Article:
Taking vitamin E or beta-carotene does not appear to reduce the risk of cancer or cardiovascular disease, according to a new review from a government-appointed panel of experts.
However, there isn't enough evidence to say whether other vitamins or minerals (such as vitamin D, calcium and selenium) or multivitamins reduce the risk of these two conditions, according to the review from the U.S. Preventive Services Task Force.
Although the effect of vitamins is unclear, some studies do suggest that a healthy diet reduces the risk of cancer and heart disease, the researchers said. [10 Do's and Don'ts to Reduce Your Risk of Cancer]
“In the absence of clear evidence about the impact of most vitamins and multivitamins on cardiovascular disease and cancer, health care professionals should counsel their patients to eat a healthy, well-balanced diet that is rich in nutrients," said Dr. Michael LeFevre, co-chair of the task force. Doctors should also consider the latest research as well as their patients' preferences when discussing vitamin supplements, LeFevre said.
The recommendations from the review apply to healthy adults without nutritional deficiencies, but do not apply to women who are pregnant or plan to become pregnant. (It is recommended that these women take folic acid supplements.)
The task force reviewed about 30 studies looking at the effects of vitamins and multivitamins on cancer and cardiovascular disease.
Many studies on individual vitamins showed no benefit, but there were too few studies on any single vitamin to make a definitive conclusion about the substances' benefits or risks, the task force said.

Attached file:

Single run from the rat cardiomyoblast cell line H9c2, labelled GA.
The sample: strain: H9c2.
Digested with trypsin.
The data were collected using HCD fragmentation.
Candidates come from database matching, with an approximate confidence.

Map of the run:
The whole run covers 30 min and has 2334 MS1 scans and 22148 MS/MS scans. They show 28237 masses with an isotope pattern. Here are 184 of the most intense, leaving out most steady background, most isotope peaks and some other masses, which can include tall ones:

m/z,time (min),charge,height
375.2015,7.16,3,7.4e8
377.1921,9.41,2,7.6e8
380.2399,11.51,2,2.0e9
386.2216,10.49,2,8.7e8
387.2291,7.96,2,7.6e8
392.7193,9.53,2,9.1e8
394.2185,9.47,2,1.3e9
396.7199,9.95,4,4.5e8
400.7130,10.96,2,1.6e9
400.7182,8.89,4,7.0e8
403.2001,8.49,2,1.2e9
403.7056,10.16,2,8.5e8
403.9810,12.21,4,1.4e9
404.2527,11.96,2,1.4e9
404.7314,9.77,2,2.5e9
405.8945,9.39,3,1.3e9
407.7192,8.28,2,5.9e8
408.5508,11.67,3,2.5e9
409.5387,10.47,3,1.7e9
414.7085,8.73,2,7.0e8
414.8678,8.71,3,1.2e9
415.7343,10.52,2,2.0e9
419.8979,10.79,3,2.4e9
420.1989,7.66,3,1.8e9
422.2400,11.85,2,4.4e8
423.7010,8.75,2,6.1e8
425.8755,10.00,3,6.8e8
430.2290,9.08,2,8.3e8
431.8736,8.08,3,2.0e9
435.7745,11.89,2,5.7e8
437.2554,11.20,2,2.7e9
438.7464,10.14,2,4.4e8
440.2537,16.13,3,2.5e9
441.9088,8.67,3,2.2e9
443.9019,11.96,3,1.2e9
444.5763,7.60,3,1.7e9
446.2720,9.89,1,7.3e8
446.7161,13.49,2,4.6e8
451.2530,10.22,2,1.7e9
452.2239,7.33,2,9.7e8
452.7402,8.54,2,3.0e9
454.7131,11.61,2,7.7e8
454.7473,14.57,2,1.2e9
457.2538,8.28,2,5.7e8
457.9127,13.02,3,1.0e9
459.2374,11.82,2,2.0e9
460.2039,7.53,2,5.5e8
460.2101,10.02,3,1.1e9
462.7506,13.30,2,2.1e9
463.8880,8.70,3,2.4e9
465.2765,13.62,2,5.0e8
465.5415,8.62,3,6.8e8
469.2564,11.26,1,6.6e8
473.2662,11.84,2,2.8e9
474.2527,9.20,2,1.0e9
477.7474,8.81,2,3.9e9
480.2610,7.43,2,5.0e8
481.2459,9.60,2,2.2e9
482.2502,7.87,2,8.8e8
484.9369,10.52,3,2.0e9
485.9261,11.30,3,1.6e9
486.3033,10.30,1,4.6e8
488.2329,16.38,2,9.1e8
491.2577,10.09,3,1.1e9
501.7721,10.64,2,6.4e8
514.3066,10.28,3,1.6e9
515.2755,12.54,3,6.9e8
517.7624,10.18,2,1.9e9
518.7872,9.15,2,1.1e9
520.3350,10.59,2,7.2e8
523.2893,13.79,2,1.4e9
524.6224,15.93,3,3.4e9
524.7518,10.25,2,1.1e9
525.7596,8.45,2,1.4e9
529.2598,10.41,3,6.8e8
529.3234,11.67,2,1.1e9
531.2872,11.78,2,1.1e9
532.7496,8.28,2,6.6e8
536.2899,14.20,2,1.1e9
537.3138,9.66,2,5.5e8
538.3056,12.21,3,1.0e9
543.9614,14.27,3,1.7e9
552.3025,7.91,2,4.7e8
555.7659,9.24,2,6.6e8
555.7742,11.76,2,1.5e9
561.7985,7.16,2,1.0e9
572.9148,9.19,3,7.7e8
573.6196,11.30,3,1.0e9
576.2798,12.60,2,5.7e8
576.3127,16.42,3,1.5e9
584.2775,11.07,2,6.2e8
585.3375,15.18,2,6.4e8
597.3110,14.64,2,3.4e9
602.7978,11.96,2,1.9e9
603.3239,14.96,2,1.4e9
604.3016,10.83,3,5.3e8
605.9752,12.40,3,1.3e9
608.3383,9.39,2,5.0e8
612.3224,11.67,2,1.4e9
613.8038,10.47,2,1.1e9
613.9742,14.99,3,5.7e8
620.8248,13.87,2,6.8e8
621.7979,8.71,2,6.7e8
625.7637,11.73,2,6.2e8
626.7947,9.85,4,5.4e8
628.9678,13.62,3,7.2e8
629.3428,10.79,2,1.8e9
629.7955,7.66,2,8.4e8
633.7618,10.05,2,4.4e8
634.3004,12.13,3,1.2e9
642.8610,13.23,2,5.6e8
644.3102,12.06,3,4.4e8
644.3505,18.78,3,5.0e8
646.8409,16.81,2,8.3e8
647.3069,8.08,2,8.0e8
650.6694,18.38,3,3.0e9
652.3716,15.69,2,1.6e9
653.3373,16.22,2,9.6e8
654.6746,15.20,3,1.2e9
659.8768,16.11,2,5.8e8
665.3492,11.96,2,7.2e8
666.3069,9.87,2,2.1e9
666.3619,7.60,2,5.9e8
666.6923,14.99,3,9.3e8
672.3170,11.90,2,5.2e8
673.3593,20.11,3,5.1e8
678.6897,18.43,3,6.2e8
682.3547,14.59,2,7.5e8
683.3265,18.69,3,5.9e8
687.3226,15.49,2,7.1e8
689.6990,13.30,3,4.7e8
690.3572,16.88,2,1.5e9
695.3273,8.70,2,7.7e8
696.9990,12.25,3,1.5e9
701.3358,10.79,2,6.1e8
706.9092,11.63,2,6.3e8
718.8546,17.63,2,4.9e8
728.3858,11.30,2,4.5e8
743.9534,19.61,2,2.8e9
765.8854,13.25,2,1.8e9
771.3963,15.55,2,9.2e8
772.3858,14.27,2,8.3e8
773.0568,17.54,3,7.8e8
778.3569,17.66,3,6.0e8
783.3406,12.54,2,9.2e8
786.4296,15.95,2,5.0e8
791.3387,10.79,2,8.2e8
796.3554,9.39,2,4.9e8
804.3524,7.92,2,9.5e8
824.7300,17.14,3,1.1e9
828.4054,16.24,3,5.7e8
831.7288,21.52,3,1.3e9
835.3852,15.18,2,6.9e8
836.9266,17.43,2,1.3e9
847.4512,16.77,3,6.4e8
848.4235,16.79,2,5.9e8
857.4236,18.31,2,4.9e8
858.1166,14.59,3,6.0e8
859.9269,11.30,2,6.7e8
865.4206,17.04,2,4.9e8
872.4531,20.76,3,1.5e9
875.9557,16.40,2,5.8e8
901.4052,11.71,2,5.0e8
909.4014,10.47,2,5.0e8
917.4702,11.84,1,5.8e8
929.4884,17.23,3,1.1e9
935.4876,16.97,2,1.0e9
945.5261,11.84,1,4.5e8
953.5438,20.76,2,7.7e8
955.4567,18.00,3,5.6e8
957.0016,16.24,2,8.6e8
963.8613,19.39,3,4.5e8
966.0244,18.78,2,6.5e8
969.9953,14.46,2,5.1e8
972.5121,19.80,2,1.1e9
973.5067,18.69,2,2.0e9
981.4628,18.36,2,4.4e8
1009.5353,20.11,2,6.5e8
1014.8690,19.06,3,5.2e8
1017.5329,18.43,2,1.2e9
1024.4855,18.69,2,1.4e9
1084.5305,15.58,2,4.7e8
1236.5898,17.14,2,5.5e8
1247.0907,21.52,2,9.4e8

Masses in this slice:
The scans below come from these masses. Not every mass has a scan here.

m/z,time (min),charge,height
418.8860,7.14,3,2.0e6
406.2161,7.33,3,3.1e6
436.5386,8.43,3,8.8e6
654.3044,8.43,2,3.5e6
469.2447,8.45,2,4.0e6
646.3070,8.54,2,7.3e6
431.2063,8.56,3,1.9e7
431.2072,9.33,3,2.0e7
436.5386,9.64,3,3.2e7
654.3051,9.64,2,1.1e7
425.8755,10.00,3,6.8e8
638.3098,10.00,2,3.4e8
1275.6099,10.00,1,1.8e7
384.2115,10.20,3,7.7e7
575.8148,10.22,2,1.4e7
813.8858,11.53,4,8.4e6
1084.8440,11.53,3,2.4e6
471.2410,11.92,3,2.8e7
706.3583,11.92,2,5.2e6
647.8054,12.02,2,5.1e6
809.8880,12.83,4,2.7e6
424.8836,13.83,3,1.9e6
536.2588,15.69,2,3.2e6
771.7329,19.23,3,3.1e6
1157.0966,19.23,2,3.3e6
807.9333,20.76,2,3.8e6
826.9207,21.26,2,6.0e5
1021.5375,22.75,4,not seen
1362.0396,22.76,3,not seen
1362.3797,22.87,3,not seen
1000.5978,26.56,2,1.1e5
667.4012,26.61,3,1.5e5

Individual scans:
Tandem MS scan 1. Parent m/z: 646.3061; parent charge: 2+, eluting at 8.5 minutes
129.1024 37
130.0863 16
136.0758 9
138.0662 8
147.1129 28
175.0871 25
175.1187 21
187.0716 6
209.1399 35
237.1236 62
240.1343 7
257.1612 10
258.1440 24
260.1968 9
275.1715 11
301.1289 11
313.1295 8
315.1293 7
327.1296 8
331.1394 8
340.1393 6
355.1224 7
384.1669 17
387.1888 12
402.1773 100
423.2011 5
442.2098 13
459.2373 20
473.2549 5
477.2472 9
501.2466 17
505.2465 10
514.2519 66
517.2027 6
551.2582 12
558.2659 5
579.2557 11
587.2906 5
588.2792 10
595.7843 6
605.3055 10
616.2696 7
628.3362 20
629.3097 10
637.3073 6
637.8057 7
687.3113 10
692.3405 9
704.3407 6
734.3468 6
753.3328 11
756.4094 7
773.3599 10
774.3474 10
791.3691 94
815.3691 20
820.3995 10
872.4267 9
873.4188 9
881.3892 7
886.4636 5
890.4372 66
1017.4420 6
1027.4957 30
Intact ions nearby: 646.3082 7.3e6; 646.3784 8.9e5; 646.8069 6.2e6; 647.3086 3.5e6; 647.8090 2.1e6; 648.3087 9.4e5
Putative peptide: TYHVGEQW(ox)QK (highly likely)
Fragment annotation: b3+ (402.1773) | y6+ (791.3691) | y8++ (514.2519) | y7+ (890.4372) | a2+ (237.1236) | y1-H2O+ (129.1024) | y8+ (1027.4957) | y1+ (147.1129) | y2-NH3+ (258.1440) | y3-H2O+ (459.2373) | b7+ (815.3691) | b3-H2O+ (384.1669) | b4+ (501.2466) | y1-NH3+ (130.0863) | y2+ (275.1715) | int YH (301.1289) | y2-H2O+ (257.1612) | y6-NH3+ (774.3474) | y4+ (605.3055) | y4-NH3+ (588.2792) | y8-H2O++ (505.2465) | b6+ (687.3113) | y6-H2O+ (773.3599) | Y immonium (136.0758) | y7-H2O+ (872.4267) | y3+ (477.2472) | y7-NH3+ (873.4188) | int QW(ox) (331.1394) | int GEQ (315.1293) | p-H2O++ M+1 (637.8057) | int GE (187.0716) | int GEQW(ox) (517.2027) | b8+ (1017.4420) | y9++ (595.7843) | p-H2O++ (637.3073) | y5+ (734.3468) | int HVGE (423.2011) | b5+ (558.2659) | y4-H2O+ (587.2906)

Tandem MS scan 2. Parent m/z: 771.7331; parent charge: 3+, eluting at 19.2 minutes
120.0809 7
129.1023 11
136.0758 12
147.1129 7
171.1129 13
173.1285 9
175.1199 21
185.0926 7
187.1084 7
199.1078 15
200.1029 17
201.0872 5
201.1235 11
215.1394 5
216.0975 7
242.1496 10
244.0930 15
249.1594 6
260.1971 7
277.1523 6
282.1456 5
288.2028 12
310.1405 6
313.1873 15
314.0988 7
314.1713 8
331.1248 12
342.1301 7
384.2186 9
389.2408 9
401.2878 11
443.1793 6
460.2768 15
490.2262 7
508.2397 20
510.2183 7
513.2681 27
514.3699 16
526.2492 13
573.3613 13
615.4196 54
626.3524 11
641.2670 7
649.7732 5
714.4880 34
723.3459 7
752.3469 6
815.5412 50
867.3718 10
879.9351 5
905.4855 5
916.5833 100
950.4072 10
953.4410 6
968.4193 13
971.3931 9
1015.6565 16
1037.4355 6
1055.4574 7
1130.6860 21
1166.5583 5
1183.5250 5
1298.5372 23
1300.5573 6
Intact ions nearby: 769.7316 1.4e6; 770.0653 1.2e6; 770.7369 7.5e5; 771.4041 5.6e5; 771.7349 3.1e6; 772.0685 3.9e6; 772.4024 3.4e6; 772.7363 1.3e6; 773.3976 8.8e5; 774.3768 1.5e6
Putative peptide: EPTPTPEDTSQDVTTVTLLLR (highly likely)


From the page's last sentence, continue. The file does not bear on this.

But there were two exceptions: vitamin E and beta-carotene. For Vitamin E, studies showed that taking the supplement did not prevent cancer or heart disease, but also was not harmful, overall. For beta-carotene, taking the supplement was linked with an increased the risk of lung cancer among smokers.
Although some research suggests that multivitamins may reduce the risk of cancer, these studies tended to involve specific groups of people, and more research is needed before the findings can be applied to the general population, the task force said.
The new review is an update to the task force's 2003 recommendations. At that time, there was not enough evidence to assess the benefits or harms of most vitamins, but taking beta-carotene for the prevention of cancer or heart disease was not recommended.
The Academy of Nutrition and Dietetics says that, although multivitamins may be useful in helping some people meet recommended levels of certain nutrients, there is no evidence that the supplements are effective at preventing chronic diseases.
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Rachael is a Live Science contributor, and was a former channel editor and senior writer for Live Science between 2010 and 2022. She has a master's degree in journalism from New York University's Science, Health and Environmental Reporting Program. She also holds a B.S. in molecular biology and an M.S. in biology from the University of California, San Diego. Her work has appeared in Scienceline, The Washington Post and Scientific American.